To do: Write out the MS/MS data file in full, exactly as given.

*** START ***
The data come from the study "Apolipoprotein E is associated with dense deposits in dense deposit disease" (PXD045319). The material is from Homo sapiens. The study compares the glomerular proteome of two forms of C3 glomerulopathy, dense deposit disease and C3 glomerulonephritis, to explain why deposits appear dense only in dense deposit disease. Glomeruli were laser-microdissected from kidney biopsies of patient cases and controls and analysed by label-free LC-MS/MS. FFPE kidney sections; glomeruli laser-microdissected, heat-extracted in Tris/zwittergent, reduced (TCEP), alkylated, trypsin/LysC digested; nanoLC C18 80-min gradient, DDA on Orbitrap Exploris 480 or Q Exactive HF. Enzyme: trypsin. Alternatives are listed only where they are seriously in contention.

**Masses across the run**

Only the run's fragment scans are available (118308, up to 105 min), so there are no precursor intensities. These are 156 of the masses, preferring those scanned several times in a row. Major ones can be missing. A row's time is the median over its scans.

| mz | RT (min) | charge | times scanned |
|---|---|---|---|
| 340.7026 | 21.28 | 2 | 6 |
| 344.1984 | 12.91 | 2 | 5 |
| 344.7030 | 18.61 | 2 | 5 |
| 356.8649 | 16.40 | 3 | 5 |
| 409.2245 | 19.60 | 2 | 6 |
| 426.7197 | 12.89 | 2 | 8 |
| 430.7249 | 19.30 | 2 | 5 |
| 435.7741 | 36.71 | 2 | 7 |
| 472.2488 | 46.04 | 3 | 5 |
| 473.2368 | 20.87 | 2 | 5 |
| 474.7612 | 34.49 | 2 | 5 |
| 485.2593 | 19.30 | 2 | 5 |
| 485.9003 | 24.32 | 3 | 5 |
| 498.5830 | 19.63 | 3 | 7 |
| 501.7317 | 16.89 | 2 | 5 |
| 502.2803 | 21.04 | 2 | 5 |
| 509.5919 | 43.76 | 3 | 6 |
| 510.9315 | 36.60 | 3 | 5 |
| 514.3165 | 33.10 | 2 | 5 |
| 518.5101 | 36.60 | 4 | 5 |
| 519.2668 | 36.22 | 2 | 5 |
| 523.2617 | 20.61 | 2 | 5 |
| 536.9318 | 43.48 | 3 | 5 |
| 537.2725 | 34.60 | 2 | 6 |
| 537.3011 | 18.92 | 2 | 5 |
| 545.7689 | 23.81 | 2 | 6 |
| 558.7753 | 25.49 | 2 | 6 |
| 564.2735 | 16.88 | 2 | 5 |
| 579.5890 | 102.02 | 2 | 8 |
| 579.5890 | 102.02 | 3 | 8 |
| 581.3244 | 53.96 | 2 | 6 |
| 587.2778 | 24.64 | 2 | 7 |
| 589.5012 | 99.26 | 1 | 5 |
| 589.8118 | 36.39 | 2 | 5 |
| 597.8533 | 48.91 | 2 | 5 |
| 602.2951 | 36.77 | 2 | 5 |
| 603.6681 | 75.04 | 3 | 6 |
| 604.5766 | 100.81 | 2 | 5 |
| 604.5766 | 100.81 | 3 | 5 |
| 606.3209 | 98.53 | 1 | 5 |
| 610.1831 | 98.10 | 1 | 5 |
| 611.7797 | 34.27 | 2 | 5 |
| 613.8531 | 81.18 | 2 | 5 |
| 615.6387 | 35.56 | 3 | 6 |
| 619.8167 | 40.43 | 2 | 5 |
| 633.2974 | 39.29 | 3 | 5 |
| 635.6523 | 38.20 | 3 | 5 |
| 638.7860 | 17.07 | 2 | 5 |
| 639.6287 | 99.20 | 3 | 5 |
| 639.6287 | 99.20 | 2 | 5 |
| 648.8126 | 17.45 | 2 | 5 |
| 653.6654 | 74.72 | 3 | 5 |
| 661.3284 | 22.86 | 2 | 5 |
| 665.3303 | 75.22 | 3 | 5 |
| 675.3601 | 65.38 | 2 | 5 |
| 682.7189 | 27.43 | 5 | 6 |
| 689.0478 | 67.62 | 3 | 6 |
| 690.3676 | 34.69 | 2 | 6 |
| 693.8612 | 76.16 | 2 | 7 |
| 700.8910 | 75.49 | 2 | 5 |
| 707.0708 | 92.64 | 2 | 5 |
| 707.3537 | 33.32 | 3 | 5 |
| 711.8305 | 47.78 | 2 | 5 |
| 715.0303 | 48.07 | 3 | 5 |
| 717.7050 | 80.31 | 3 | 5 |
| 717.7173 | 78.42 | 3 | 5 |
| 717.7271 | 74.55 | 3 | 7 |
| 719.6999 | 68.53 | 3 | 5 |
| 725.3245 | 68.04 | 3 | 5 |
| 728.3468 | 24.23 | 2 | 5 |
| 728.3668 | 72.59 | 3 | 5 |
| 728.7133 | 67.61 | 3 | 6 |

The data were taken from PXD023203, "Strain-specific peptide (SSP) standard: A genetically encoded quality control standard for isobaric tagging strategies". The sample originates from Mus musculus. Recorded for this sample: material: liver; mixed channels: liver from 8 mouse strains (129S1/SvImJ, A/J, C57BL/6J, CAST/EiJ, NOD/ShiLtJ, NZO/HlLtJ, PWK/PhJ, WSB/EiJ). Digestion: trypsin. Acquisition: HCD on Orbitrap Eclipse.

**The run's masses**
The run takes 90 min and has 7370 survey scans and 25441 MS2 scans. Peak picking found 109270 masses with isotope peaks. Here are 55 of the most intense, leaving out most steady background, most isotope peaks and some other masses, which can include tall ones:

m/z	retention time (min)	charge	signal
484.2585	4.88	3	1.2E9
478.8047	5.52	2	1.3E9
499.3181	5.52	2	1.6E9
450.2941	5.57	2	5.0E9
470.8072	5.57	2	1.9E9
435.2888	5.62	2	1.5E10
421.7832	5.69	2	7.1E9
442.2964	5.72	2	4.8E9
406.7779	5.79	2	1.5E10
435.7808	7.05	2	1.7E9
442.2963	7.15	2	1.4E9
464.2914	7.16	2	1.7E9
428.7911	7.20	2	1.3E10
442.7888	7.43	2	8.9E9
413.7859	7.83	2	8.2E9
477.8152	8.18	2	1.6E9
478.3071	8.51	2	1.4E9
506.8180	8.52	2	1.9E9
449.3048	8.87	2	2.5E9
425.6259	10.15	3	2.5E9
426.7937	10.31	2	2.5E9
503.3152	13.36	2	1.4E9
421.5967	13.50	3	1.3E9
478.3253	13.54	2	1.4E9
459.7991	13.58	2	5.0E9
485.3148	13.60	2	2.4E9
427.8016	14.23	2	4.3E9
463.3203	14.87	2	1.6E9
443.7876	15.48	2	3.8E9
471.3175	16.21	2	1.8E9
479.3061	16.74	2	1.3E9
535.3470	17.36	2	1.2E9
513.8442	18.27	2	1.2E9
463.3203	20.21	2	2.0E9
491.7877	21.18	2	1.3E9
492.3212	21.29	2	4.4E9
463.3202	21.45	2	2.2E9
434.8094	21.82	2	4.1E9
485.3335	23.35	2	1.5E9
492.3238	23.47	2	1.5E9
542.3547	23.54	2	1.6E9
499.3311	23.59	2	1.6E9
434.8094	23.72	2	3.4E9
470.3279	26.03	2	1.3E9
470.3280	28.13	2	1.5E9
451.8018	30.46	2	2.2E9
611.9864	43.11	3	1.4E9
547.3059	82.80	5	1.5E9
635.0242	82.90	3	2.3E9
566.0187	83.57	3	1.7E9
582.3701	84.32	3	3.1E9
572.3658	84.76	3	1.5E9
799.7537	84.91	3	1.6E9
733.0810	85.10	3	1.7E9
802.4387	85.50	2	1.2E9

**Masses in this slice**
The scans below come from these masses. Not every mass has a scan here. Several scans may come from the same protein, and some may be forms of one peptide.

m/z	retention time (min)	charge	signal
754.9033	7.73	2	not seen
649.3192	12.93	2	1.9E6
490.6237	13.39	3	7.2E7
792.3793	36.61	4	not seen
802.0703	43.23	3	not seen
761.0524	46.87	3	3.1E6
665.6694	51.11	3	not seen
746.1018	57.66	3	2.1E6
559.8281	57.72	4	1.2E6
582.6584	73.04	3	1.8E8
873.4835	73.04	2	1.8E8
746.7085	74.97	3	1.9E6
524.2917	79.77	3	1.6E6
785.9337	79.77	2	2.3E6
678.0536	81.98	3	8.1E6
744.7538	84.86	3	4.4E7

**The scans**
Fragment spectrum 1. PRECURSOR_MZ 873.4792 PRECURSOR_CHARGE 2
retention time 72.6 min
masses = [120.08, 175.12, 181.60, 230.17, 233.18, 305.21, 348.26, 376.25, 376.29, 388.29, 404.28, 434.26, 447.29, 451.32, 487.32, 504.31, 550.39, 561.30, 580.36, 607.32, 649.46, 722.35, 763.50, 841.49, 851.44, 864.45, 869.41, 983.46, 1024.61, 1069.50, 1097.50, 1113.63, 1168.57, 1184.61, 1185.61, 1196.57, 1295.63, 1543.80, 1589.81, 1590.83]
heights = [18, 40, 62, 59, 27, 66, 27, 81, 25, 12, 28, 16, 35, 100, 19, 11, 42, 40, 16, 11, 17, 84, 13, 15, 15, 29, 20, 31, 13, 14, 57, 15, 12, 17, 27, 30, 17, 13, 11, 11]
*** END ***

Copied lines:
The data come from the study "Apolipoprotein E is associated with dense deposits in dense deposit disease" (PXD045319). The material is from Homo sapiens. The study compares the glomerular proteome of two forms of C3 glomerulopathy, dense deposit disease and C3 glomerulonephritis, to explain why deposits appear dense only in dense deposit disease. Glomeruli were laser-microdissected from kidney biopsies of patient cases and controls and analysed by label-free LC-MS/MS. FFPE kidney sections; glomeruli laser-microdissected, heat-extracted in Tris/zwittergent, reduced (TCEP), alkylated, trypsin/LysC digested; nanoLC C18 80-min gradient, DDA on Orbitrap Exploris 480 or Q Exactive HF. Enzyme: trypsin. Alternatives are listed only where they are seriously in contention.

**Masses across the run**

Only the run's fragment scans are available (118308, up to 105 min), so there are no precursor intensities. These are 156 of the masses, preferring those scanned several times in a row. Major ones can be missing. A row's time is the median over its scans.

| mz | RT (min) | charge | times scanned |
|---|---|---|---|
| 340.7026 | 21.28 | 2 | 6 |
| 344.1984 | 12.91 | 2 | 5 |
| 344.7030 | 18.61 | 2 | 5 |
| 356.8649 | 16.40 | 3 | 5 |
| 409.2245 | 19.60 | 2 | 6 |
| 426.7197 | 12.89 | 2 | 8 |
| 430.7249 | 19.30 | 2 | 5 |
| 435.7741 | 36.71 | 2 | 7 |
| 472.2488 | 46.04 | 3 | 5 |
| 473.2368 | 20.87 | 2 | 5 |
| 474.7612 | 34.49 | 2 | 5 |
| 485.2593 | 19.30 | 2 | 5 |
| 485.9003 | 24.32 | 3 | 5 |
| 498.5830 | 19.63 | 3 | 7 |
| 501.7317 | 16.89 | 2 | 5 |
| 502.2803 | 21.04 | 2 | 5 |
| 509.5919 | 43.76 | 3 | 6 |
| 510.9315 | 36.60 | 3 | 5 |
| 514.3165 | 33.10 | 2 | 5 |
| 518.5101 | 36.60 | 4 | 5 |
| 519.2668 | 36.22 | 2 | 5 |
| 523.2617 | 20.61 | 2 | 5 |
| 536.9318 | 43.48 | 3 | 5 |
| 537.2725 | 34.60 | 2 | 6 |
| 537.3011 | 18.92 | 2 | 5 |
| 545.7689 | 23.81 | 2 | 6 |
| 558.7753 | 25.49 | 2 | 6 |
| 564.2735 | 16.88 | 2 | 5 |
| 579.5890 | 102.02 | 2 | 8 |
| 579.5890 | 102.02 | 3 | 8 |
| 581.3244 | 53.96 | 2 | 6 |
| 587.2778 | 24.64 | 2 | 7 |
| 589.5012 | 99.26 | 1 | 5 |
| 589.8118 | 36.39 | 2 | 5 |
| 597.8533 | 48.91 | 2 | 5 |
| 602.2951 | 36.77 | 2 | 5 |
| 603.6681 | 75.04 | 3 | 6 |
| 604.5766 | 100.81 | 2 | 5 |
| 604.5766 | 100.81 | 3 | 5 |
| 606.3209 | 98.53 | 1 | 5 |
| 610.1831 | 98.10 | 1 | 5 |
| 611.7797 | 34.27 | 2 | 5 |
| 613.8531 | 81.18 | 2 | 5 |
| 615.6387 | 35.56 | 3 | 6 |
| 619.8167 | 40.43 | 2 | 5 |
| 633.2974 | 39.29 | 3 | 5 |
| 635.6523 | 38.20 | 3 | 5 |
| 638.7860 | 17.07 | 2 | 5 |
| 639.6287 | 99.20 | 3 | 5 |
| 639.6287 | 99.20 | 2 | 5 |
| 648.8126 | 17.45 | 2 | 5 |
| 653.6654 | 74.72 | 3 | 5 |
| 661.3284 | 22.86 | 2 | 5 |
| 665.3303 | 75.22 | 3 | 5 |
| 675.3601 | 65.38 | 2 | 5 |
| 682.7189 | 27.43 | 5 | 6 |
| 689.0478 | 67.62 | 3 | 6 |
| 690.3676 | 34.69 | 2 | 6 |
| 693.8612 | 76.16 | 2 | 7 |
| 700.8910 | 75.49 | 2 | 5 |
| 707.0708 | 92.64 | 2 | 5 |
| 707.3537 | 33.32 | 3 | 5 |
| 711.8305 | 47.78 | 2 | 5 |
| 715.0303 | 48.07 | 3 | 5 |
| 717.7050 | 80.31 | 3 | 5 |
| 717.7173 | 78.42 | 3 | 5 |
| 717.7271 | 74.55 | 3 | 7 |
| 719.6999 | 68.53 | 3 | 5 |
| 725.3245 | 68.04 | 3 | 5 |
| 728.3468 | 24.23 | 2 | 5 |
| 728.3668 | 72.59 | 3 | 5 |
| 728.7133 | 67.61 | 3 | 6 |

The data were taken from PXD023203, "Strain-specific peptide (SSP) standard: A genetically encoded quality control standard for isobaric tagging strategies". The sample originates from Mus musculus. Recorded for this sample: material: liver; mixed channels: liver from 8 mouse strains (129S1/SvImJ, A/J, C57BL/6J, CAST/EiJ, NOD/ShiLtJ, NZO/HlLtJ, PWK/PhJ, WSB/EiJ). Digestion: trypsin. Acquisition: HCD on Orbitrap Eclipse.

**The run's masses**
The run takes 90 min and has 7370 survey scans and 25441 MS2 scans. Peak picking found 109270 masses with isotope peaks. Here are 55 of the most intense, leaving out most steady background, most isotope peaks and some other masses, which can include tall ones:

m/z	retention time (min)	charge	signal
484.2585	4.88	3	1.2E9
478.8047	5.52	2	1.3E9
499.3181	5.52	2	1.6E9
450.2941	5.57	2	5.0E9
470.8072	5.57	2	1.9E9
435.2888	5.62	2	1.5E10
421.7832	5.69	2	7.1E9
442.2964	5.72	2	4.8E9
406.7779	5.79	2	1.5E10
435.7808	7.05	2	1.7E9
442.2963	7.15	2	1.4E9
464.2914	7.16	2	1.7E9
428.7911	7.20	2	1.3E10
442.7888	7.43	2	8.9E9
413.7859	7.83	2	8.2E9
477.8152	8.18	2	1.6E9
478.3071	8.51	2	1.4E9
506.8180	8.52	2	1.9E9
449.3048	8.87	2	2.5E9
425.6259	10.15	3	2.5E9
426.7937	10.31	2	2.5E9
503.3152	13.36	2	1.4E9
421.5967	13.50	3	1.3E9
478.3253	13.54	2	1.4E9
459.7991	13.58	2	5.0E9
485.3148	13.60	2	2.4E9
427.8016	14.23	2	4.3E9
463.3203	14.87	2	1.6E9
443.7876	15.48	2	3.8E9
471.3175	16.21	2	1.8E9
479.3061	16.74	2	1.3E9
535.3470	17.36	2	1.2E9
513.8442	18.27	2	1.2E9
463.3203	20.21	2	2.0E9
491.7877	21.18	2	1.3E9
492.3212	21.29	2	4.4E9
463.3202	21.45	2	2.2E9
434.8094	21.82	2	4.1E9
485.3335	23.35	2	1.5E9
492.3238	23.47	2	1.5E9
542.3547	23.54	2	1.6E9
499.3311	23.59	2	1.6E9
434.8094	23.72	2	3.4E9
470.3279	26.03	2	1.3E9
470.3280	28.13	2	1.5E9
451.8018	30.46	2	2.2E9
611.9864	43.11	3	1.4E9
547.3059	82.80	5	1.5E9
635.0242	82.90	3	2.3E9
566.0187	83.57	3	1.7E9
582.3701	84.32	3	3.1E9
572.3658	84.76	3	1.5E9
799.7537	84.91	3	1.6E9
733.0810	85.10	3	1.7E9
802.4387	85.50	2	1.2E9

**Masses in this slice**
The scans below come from these masses. Not every mass has a scan here. Several scans may come from the same protein, and some may be forms of one peptide.

m/z	retention time (min)	charge	signal
754.9033	7.73	2	not seen
649.3192	12.93	2	1.9E6
490.6237	13.39	3	7.2E7
792.3793	36.61	4	not seen
802.0703	43.23	3	not seen
761.0524	46.87	3	3.1E6
665.6694	51.11	3	not seen
746.1018	57.66	3	2.1E6
559.8281	57.72	4	1.2E6
582.6584	73.04	3	1.8E8
873.4835	73.04	2	1.8E8
746.7085	74.97	3	1.9E6
524.2917	79.77	3	1.6E6
785.9337	79.77	2	2.3E6
678.0536	81.98	3	8.1E6
744.7538	84.86	3	4.4E7

**The scans**
Fragment spectrum 1. PRECURSOR_MZ 873.4792 PRECURSOR_CHARGE 2
retention time 72.6 min
masses = [120.08, 175.12, 181.60, 230.17, 233.18, 305.21, 348.26, 376.25, 376.29, 388.29, 404.28, 434.26, 447.29, 451.32, 487.32, 504.31, 550.39, 561.30, 580.36, 607.32, 649.46, 722.35, 763.50, 841.49, 851.44, 864.45, 869.41, 983.46, 1024.61, 1069.50, 1097.50, 1113.63, 1168.57, 1184.61, 1185.61, 1196.57, 1295.63, 1543.80, 1589.81, 1590.83]
heights = [18, 40, 62, 59, 27, 66, 27, 81, 25, 12, 28, 16, 35, 100, 19, 11, 42, 40, 16, 11, 17, 84, 13, 15, 15, 29, 20, 31, 13, 14, 57, 15, 12, 17, 27, 30, 17, 13, 11, 11]